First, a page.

Food Photography 101: Lighting and More
Food Photography 101
It’s pretty safe to say we all have high-quality cameras on us at all times. It’s crazy to think about, especially considering this sort of thing wasn’t even plausible 10 years ago. Nowadays with social media, we can’t seem to go a few hours without seeing what our third grade crush had for brunch or what the happy hour special is at the bar down the street.
So since we’re all able to document literally everything we’re eating, drinking, cooking, and serving, here are some easy tips for the occasional PBFP (phone-based food photographer—yep, we just made that acronym up). If you’re into the hard stuff: DSLRs, lens choice, and food styling, we’ll get in to that later. A lot of what we’re about to get into applies to photography in general, because it’s not always possible to bring in a photographer. Sometimes you’re just jazzed about a special dish you whipped up and you want people to know!
1. Lighting is everything… Well, like 90%.
Hold on to yo’ Pop Sockets, we’re about to get super nerdy: photo is the Greek work for light. Combined with -graphy, the word photography literally means “drawing with light.” So keep that in mind while taking photos: you’re not just documenting what’s on your plate, you’re allowing the light to interpret the tasty dish before you. To put it in less poetic terms:
For Fieri’s Sake, don’t photograph your delicious meal with flash of any sort (now if you’re super fancy and you have a studio strobe, yes, by all means use it—but also, what are you doing here? Go read something about color theory or ISO charts).
Whether you’re shooting with a phone or a legit camera, don’t. use. the. flash. We’ve all seen these monstrosities on Instagram. Using flash will turn a piece of fried chicken into a murder scene, tacos into an autopsy, and ice cream into a space creature. Nobody wants to see that mess. You will lose followers and friends, then your life will be ruined. These are facts.
Try to find soft, subtle daylight. What do we mean by soft daylight? No harsh shadows. Direct sunlight creates harsh shadows (so does the flash—see where we’re going here?). The trick is to never let direct light of any kind illuminate your food. Find a window that might have an awning over it or morning/afternoon sunlight and position your food beside it at a slight angle so that you’re not shooting directly into the sunlight. Is it a bit rainy or cloudy outside? Perfect. Let the light from outside gently spill over the food. If you really want to impress your followers with something special, hold a white piece of paper or poster board just out of your camera’s view and “bounce” the light from the window onto the food. Doing so will brighten up any shadows on the front of the dish that might be too dark.
So…lighting: a pretty big deal. Now that you’ve got that down, a few other things to consider:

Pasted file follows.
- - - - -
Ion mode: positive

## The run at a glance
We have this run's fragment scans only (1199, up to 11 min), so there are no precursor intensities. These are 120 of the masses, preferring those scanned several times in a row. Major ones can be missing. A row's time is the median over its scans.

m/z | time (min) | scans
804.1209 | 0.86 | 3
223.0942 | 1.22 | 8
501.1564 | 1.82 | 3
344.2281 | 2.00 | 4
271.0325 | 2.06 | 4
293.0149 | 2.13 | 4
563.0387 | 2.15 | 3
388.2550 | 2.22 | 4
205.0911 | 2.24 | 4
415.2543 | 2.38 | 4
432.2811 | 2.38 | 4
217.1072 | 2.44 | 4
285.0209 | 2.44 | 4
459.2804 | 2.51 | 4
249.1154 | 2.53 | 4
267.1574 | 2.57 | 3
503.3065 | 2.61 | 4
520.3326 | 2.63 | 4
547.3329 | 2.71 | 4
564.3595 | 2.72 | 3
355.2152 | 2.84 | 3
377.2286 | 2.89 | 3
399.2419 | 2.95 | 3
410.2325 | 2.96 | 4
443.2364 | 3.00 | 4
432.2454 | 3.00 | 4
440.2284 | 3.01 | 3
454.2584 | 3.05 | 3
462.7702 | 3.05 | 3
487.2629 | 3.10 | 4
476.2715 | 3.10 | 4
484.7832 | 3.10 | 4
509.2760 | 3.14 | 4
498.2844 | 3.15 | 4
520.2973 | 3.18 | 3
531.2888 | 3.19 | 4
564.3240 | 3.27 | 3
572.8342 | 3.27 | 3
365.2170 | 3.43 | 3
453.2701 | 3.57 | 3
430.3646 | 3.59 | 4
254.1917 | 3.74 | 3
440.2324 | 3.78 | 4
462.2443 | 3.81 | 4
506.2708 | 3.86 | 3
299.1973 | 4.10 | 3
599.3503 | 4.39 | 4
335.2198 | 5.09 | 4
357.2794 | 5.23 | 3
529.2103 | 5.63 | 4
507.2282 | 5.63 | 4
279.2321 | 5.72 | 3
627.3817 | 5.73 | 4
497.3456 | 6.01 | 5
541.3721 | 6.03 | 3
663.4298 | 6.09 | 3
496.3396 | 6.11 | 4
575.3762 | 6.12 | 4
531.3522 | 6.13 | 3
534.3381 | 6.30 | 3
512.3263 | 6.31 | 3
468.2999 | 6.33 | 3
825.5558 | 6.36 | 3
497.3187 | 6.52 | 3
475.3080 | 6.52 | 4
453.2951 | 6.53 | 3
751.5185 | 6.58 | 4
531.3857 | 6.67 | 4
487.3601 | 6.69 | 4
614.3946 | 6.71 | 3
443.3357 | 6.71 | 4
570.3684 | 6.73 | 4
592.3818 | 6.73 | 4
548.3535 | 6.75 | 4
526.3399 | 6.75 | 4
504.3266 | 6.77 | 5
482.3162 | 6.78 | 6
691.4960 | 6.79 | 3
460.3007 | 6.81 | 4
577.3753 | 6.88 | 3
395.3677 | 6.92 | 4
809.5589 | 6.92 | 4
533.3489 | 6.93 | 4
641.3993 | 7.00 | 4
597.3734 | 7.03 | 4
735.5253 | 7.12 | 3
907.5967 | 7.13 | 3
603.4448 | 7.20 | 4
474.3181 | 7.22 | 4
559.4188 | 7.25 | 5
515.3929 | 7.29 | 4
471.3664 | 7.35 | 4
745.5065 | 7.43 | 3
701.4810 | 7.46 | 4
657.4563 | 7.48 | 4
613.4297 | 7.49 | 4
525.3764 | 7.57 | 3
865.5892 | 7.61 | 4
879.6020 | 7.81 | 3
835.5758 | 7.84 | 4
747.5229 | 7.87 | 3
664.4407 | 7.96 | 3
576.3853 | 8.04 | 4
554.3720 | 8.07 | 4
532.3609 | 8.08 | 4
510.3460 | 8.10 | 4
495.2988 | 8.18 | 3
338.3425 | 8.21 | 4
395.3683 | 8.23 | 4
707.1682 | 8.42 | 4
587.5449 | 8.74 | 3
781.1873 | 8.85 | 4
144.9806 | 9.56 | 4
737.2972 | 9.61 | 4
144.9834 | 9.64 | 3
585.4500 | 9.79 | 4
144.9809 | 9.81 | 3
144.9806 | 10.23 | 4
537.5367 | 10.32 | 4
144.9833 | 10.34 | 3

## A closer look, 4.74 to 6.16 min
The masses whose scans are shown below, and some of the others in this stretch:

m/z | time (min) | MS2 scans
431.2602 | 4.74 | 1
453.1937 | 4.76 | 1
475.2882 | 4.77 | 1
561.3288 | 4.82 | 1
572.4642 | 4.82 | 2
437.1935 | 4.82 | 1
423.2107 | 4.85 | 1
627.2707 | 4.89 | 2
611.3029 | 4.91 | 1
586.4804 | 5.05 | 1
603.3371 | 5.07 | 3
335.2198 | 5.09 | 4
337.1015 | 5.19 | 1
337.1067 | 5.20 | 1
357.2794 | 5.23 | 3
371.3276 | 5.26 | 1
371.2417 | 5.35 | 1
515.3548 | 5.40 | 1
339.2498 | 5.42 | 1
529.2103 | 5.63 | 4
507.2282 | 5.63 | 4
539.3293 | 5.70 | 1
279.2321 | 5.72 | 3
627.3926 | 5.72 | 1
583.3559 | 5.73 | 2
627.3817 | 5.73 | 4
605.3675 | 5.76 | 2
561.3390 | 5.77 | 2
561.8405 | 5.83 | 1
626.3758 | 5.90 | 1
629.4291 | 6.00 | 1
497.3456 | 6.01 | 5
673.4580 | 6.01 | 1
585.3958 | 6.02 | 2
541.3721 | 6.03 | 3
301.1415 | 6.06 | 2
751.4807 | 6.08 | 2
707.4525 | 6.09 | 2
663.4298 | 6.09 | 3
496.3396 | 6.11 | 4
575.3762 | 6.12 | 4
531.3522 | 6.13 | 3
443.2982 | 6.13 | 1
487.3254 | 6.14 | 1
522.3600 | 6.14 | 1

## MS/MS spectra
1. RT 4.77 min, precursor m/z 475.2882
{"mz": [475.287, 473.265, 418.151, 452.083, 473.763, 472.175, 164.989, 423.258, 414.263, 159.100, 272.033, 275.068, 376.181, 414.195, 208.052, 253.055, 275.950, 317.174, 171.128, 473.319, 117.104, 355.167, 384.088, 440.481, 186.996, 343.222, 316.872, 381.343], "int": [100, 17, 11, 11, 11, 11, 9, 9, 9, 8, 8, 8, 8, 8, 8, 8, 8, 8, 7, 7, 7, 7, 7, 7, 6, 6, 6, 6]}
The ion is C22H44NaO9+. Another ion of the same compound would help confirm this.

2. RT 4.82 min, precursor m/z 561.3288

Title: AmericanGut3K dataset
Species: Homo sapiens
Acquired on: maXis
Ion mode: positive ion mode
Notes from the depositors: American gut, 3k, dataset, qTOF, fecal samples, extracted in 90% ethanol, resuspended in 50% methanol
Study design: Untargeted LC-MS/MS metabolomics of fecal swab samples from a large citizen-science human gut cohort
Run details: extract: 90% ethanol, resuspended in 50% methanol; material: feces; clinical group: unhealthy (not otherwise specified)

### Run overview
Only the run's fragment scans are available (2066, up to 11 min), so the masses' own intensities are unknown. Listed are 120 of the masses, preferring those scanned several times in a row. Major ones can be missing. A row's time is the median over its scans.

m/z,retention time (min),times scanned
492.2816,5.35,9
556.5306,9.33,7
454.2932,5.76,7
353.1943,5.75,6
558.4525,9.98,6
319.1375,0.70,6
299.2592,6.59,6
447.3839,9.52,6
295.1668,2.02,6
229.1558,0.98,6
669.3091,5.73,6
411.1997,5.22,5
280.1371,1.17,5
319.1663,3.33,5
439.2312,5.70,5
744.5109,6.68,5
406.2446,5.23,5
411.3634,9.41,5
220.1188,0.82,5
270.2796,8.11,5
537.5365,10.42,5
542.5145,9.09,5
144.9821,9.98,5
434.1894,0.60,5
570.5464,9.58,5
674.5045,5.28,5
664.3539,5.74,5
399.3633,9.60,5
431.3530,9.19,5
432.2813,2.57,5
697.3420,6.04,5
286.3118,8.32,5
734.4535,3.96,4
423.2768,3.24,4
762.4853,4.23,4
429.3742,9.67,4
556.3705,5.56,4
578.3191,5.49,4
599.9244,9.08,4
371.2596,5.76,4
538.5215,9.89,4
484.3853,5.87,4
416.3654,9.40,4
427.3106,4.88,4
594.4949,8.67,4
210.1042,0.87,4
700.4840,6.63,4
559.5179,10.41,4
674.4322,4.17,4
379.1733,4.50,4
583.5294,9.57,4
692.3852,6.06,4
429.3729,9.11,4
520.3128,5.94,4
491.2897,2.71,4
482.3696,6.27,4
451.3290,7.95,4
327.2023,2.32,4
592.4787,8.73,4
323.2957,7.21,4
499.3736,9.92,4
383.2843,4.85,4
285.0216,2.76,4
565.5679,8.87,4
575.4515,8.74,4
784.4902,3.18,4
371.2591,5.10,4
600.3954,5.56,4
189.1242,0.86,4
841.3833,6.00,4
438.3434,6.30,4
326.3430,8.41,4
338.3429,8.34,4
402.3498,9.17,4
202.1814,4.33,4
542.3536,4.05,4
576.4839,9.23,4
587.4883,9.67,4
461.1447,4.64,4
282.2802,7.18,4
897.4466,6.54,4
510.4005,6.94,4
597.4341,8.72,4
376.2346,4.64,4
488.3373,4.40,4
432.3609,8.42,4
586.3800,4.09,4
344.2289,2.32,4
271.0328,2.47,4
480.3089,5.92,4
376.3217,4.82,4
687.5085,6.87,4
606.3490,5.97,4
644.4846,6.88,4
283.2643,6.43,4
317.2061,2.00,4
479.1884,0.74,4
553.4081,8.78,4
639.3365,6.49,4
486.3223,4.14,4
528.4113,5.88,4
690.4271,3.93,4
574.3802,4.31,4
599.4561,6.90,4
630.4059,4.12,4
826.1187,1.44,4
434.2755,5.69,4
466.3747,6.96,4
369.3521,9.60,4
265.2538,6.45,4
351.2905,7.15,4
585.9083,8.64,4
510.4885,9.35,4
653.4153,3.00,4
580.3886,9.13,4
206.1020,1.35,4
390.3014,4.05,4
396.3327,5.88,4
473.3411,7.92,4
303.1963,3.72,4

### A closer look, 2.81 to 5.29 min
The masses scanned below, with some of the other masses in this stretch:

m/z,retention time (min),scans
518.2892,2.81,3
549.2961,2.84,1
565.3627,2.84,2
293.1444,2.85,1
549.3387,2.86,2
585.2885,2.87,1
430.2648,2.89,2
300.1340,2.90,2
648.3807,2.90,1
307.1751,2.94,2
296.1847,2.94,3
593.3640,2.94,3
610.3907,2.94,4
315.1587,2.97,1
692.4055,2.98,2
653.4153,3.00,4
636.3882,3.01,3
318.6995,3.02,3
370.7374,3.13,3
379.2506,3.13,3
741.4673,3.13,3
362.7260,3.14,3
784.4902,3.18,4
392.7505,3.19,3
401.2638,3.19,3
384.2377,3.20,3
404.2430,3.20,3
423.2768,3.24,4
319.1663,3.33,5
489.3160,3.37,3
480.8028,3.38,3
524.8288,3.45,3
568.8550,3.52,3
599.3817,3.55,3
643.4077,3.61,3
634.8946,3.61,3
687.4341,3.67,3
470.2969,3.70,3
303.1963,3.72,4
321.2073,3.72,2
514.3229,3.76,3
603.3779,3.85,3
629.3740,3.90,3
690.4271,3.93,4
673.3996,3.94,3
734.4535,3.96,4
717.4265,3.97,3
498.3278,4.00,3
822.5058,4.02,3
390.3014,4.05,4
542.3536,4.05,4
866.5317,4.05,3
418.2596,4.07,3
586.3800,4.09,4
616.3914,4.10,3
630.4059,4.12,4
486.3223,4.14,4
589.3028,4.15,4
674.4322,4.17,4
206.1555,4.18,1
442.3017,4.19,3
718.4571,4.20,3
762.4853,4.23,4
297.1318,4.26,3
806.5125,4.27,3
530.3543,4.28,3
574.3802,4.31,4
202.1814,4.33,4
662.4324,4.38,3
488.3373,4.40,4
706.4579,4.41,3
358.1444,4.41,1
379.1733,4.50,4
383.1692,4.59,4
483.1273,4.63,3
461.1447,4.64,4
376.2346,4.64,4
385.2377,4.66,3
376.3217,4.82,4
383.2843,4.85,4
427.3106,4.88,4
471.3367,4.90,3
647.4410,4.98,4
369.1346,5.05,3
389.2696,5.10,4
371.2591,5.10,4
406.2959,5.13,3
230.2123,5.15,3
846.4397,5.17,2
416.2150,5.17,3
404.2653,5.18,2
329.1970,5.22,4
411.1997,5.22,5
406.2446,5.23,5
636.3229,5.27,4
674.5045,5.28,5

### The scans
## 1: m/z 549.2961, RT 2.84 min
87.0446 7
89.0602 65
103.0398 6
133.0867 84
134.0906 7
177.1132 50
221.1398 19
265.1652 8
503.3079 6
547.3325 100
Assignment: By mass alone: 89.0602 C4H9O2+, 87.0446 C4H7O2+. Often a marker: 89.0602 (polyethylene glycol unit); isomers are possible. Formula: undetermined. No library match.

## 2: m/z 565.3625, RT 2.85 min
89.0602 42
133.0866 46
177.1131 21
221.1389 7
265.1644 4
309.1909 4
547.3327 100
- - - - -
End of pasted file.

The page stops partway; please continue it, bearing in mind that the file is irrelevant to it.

2. What Condition is your Composition in?
Try not to shoot your dish straight on. It’s best to be slightly above your subject, and shooting mostly the front (3/4 of it), with a little bit of the side (the other 1/4).
Overhead shots are another great way to show off menu items that are flat or carry most of their visual appeal on top: pizzas, pies, and lattes just to name a few.
Since our phones have slightly wide-angle lenses built into them, try not to get too close to your subject or it will start to distort and you’ll end up looking like an old Busta Rhymes video (hey, nothing wrong with Busta, just might not be the best look for food). Give it some distance and even context. You spent all that money on those nice tables, show ‘em off!
3. Spruce it up!
So you’ve got a great looking sandwich that you’re really proud of. You’ve got a nice photograph of it and everything—but it’s just a sandwich. Nothing wrong with that, but what if we upped the ante just a little?
In this industry, we’re all about up-selling, right? Toss a side item and a drink in the photo. Heck, open up a chip bag and make a tidy little mess if that’s what you’re into. Think the football crowd might like this particular dish? Get a nice heady beer and place it in the background. Don’t be afraid to build out a whole environment, just be wary of too much clutter. You want your sandwich, entree, etc. to the “hero” of the shot. Make sure it stands out the most and fill in some of the details with imaginative ways people can make their dining experience even better.
If you put some specialty ingredients into the item that you want people to know about, chop ‘em up and put them in the photo as well. What’s the point of a strawberry limeade photo without some strawberries and limes in it? This will add color and provide a more dynamic composition.
Hopefully this is enough to get you started. Of course there are an infinite amount of ways to improve your photography, so keep shooting and feel free to get in touch with the team here at Fresh with any questions!